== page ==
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    Food Foundation: outdated opt-in system means 250,000 children miss out on free school meals

    Photo: iStock

    Today, on International School Meals Day, a letter co-ordinated by the School Food Review, Bremner & Co and The Food Foundation and signed by 130 representative from charities, councils and academia including the NEU, CPAG and Feeding Britain, has been sent to Schools Minister, Damian Hinds, calling on the government to act now to ensure all children who are entitled to Free School Meals (FSM) are able to receive them. Currently up to 250,000 children living in some of the most deprived households are missing out on their statutory right to a daily hot nutritious free school meal, with reasons including administrative barriers and language issues.

    Evidence from Fix Our Food, one of the signatories of the letter, shows local authorities are taking matters into their own hands to test opt-out systems, including Wakefield, Lewisham and Lambeth. The results suggest that the current FSM registration process could be entrenching inequality in schools. For example, in Lambeth, 89 per cent of pupils newly registered for FSM came from lone parent households, 59 per cent came from households with English as an additional Language, and 79 per cent from Black, Asian and Multi-Ethnic backgrounds (compared to 66 per cent of the school population).

    Local authorities using an opt-out rather than an opt-in system to receive FSM report opt-out rates as low as under one per cent. This compares to the Department for Education’s own figures showing 11 per cent of pupils entitled to FSM are not registered to receive them under its scheme. The charities and councils cite complex administration, language or literacy issues and fear of stigma as some of the reasons for this.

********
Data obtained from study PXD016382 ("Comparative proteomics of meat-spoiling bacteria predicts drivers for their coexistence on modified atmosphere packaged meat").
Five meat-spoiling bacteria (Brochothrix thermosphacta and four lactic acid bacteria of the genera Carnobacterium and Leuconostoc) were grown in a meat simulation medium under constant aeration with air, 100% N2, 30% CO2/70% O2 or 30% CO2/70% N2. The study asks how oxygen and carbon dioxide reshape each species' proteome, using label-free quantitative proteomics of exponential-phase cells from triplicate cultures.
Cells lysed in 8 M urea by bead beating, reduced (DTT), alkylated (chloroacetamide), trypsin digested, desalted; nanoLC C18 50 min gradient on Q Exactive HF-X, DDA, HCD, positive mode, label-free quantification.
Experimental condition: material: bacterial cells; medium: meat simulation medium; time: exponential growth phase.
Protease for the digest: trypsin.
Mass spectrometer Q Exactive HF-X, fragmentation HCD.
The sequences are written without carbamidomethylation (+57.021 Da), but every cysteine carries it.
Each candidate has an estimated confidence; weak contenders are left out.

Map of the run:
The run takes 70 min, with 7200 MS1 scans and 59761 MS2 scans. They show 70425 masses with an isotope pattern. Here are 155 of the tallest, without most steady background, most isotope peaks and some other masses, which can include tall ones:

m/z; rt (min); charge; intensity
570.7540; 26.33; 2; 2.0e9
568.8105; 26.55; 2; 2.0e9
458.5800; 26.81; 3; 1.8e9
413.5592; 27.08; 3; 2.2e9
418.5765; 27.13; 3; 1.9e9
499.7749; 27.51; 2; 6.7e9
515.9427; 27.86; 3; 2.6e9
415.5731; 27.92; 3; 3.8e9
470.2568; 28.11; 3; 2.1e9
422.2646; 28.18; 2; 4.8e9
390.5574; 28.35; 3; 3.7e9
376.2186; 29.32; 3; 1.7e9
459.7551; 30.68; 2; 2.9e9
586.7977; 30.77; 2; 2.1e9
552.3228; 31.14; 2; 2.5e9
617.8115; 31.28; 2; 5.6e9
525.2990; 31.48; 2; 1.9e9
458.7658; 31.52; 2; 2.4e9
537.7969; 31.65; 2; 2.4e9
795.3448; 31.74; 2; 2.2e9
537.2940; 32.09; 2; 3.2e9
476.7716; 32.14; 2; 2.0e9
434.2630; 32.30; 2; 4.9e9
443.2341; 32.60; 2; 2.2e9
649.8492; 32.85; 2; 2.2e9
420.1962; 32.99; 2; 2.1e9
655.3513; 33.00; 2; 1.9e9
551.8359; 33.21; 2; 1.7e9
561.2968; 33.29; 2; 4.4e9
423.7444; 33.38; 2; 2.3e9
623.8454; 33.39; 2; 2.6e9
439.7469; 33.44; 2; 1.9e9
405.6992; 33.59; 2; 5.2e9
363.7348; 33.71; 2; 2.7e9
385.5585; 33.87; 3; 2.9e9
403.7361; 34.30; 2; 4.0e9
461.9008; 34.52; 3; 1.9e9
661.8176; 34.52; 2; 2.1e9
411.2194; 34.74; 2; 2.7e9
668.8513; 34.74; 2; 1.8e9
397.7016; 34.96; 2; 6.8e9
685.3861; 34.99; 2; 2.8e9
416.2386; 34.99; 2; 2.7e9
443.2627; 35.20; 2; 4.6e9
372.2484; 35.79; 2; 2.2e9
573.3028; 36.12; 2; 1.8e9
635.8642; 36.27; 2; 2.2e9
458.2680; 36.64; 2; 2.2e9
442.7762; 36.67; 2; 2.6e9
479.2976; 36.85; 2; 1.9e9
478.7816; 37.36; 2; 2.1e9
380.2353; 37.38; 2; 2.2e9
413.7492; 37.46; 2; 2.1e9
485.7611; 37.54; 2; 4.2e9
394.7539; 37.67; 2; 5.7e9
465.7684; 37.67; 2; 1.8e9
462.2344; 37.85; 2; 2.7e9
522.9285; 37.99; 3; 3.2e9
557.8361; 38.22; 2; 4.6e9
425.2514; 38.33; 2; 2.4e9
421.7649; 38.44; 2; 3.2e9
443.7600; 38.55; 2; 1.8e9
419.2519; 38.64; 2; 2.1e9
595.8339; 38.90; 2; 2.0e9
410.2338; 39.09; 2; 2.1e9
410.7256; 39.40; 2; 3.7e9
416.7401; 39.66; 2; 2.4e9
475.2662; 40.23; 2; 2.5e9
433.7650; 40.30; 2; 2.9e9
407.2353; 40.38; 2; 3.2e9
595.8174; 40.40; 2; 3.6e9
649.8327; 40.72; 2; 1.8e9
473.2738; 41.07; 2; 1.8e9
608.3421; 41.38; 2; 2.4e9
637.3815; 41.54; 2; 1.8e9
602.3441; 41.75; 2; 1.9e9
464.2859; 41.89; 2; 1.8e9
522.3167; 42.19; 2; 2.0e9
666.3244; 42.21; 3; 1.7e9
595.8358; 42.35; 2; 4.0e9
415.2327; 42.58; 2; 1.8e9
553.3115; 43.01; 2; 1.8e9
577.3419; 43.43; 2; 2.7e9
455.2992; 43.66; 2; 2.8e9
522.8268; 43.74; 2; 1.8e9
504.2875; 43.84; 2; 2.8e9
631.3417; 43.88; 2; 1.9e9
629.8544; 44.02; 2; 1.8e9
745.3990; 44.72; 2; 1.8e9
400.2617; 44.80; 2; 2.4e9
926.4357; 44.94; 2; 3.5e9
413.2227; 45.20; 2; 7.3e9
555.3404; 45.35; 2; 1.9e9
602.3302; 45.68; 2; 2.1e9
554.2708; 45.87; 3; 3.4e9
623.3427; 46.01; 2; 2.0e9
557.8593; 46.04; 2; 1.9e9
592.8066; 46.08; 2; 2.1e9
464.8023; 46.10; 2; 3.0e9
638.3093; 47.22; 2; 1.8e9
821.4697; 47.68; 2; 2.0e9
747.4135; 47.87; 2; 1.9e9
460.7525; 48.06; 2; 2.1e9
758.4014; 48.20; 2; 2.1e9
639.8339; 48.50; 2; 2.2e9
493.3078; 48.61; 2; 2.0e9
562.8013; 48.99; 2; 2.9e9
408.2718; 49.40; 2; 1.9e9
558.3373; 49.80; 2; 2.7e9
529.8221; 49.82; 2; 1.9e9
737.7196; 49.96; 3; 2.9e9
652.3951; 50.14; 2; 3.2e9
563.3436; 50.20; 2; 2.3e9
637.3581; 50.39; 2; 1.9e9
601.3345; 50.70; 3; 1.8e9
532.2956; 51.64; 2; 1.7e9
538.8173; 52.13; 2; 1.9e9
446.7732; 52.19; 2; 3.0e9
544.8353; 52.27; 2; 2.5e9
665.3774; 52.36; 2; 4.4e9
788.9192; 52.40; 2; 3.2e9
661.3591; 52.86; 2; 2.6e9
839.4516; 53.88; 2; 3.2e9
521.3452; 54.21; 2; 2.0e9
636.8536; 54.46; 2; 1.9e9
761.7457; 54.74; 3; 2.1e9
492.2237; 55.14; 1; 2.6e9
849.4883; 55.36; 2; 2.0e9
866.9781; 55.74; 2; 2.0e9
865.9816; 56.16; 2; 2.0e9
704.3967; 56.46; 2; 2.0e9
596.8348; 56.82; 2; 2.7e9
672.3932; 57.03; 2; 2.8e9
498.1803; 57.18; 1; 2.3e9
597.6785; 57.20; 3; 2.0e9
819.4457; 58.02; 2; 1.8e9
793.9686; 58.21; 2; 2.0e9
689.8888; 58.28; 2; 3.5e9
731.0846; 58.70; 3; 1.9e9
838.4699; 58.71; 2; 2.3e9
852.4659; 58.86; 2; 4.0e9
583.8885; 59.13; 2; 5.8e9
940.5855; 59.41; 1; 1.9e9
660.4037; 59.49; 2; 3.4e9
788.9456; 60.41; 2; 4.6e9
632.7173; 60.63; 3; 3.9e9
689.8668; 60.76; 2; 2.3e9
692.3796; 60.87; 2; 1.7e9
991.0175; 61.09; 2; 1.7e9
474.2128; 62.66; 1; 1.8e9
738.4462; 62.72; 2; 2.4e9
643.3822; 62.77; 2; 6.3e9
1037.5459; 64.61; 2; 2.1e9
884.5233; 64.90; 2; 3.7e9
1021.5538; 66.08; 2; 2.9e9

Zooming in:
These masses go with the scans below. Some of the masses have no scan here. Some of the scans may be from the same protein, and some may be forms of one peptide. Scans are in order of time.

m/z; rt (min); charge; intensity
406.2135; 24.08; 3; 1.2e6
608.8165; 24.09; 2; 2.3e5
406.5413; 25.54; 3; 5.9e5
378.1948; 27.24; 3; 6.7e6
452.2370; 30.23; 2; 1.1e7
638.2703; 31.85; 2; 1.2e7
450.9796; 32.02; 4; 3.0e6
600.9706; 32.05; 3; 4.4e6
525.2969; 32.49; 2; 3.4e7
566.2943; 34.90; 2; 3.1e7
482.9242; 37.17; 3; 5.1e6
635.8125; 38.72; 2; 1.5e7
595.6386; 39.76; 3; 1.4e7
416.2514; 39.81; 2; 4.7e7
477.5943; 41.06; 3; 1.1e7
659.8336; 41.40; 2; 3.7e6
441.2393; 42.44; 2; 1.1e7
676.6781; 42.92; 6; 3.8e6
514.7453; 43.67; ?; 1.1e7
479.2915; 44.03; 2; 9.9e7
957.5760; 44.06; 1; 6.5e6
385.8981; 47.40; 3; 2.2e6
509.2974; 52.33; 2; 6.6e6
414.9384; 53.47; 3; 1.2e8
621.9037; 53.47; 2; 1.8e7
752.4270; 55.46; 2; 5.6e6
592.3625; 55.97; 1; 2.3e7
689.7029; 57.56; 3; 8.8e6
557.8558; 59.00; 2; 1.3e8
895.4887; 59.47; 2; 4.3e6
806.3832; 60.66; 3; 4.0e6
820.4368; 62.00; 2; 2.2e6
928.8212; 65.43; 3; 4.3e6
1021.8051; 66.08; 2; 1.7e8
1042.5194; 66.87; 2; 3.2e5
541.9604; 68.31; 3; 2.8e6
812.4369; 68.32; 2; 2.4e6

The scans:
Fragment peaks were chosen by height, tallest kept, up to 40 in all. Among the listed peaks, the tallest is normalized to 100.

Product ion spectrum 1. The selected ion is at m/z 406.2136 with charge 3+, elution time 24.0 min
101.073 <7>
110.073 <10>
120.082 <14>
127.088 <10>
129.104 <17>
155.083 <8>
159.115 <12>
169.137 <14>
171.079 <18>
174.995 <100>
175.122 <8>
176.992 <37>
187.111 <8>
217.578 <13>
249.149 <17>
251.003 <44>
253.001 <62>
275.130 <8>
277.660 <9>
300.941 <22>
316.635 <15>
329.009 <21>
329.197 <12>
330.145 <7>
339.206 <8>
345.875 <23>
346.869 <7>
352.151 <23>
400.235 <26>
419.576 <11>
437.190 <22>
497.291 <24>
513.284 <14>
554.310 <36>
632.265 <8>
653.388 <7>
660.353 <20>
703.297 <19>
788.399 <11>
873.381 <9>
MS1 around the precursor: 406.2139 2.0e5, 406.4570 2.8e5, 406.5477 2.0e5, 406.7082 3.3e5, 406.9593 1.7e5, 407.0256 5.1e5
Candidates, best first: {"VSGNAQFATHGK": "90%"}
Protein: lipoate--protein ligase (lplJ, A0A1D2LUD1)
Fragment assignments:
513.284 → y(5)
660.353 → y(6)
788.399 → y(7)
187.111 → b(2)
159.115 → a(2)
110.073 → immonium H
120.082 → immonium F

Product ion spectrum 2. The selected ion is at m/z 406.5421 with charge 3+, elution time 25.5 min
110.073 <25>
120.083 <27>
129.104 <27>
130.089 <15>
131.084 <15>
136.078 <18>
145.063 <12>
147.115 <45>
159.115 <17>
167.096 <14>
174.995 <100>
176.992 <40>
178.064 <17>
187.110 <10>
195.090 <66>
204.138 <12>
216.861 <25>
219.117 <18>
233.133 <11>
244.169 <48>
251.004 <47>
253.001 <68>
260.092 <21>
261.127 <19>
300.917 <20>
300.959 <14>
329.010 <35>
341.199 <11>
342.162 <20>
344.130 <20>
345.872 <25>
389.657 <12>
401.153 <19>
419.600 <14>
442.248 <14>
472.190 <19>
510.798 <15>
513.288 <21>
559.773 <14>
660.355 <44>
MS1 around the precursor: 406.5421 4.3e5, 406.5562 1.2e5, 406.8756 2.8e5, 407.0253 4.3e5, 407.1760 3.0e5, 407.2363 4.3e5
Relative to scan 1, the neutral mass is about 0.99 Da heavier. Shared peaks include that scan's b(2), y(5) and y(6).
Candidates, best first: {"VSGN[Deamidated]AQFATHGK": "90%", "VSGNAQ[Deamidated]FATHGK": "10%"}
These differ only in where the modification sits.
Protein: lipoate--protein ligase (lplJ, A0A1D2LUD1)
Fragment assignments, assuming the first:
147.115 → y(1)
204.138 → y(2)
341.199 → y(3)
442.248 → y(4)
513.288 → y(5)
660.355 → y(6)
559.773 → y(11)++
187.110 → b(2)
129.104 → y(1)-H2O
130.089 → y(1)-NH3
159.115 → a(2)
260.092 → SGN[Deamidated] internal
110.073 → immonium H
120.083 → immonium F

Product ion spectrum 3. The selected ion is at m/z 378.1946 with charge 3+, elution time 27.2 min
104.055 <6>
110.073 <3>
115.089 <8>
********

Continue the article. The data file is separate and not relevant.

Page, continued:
With 20 per cent of households with children in the UK experiencing food insecurity in January 2024, the need for FSM to lighten the financial burden on families struggling with the cost of living crisis remains urgent.

    Pupil premium funding is also given to schools in England for each primary pupil (£1,455 per year) and secondary pupil (£1,035 per year) who have been eligible for FSM at any point in the last six years. This means schools are missing out on this extra funding if eligible pupils are not signed up to FSM.

    Research from FixOurFood has pooled data from five local authorities in England which implemented FSM auto-enrolment in October 2023. Results suggested that over 2,500 additional children had been registered to receive free school meals as a result of auto-enrolment, bringing in over £4.5million in additional school funding. Wakefield City Council alone registered an additional 1,183 children through the opt-out model.

    As a matter of urgency, the letter calls on National Government to:

    • Commit to introducing a revised Free School Meal registration process so that all children entitled are automatically registered
    • In the interim, promote and support local authorities to implement the ‘opt-out/right to object’ FSM model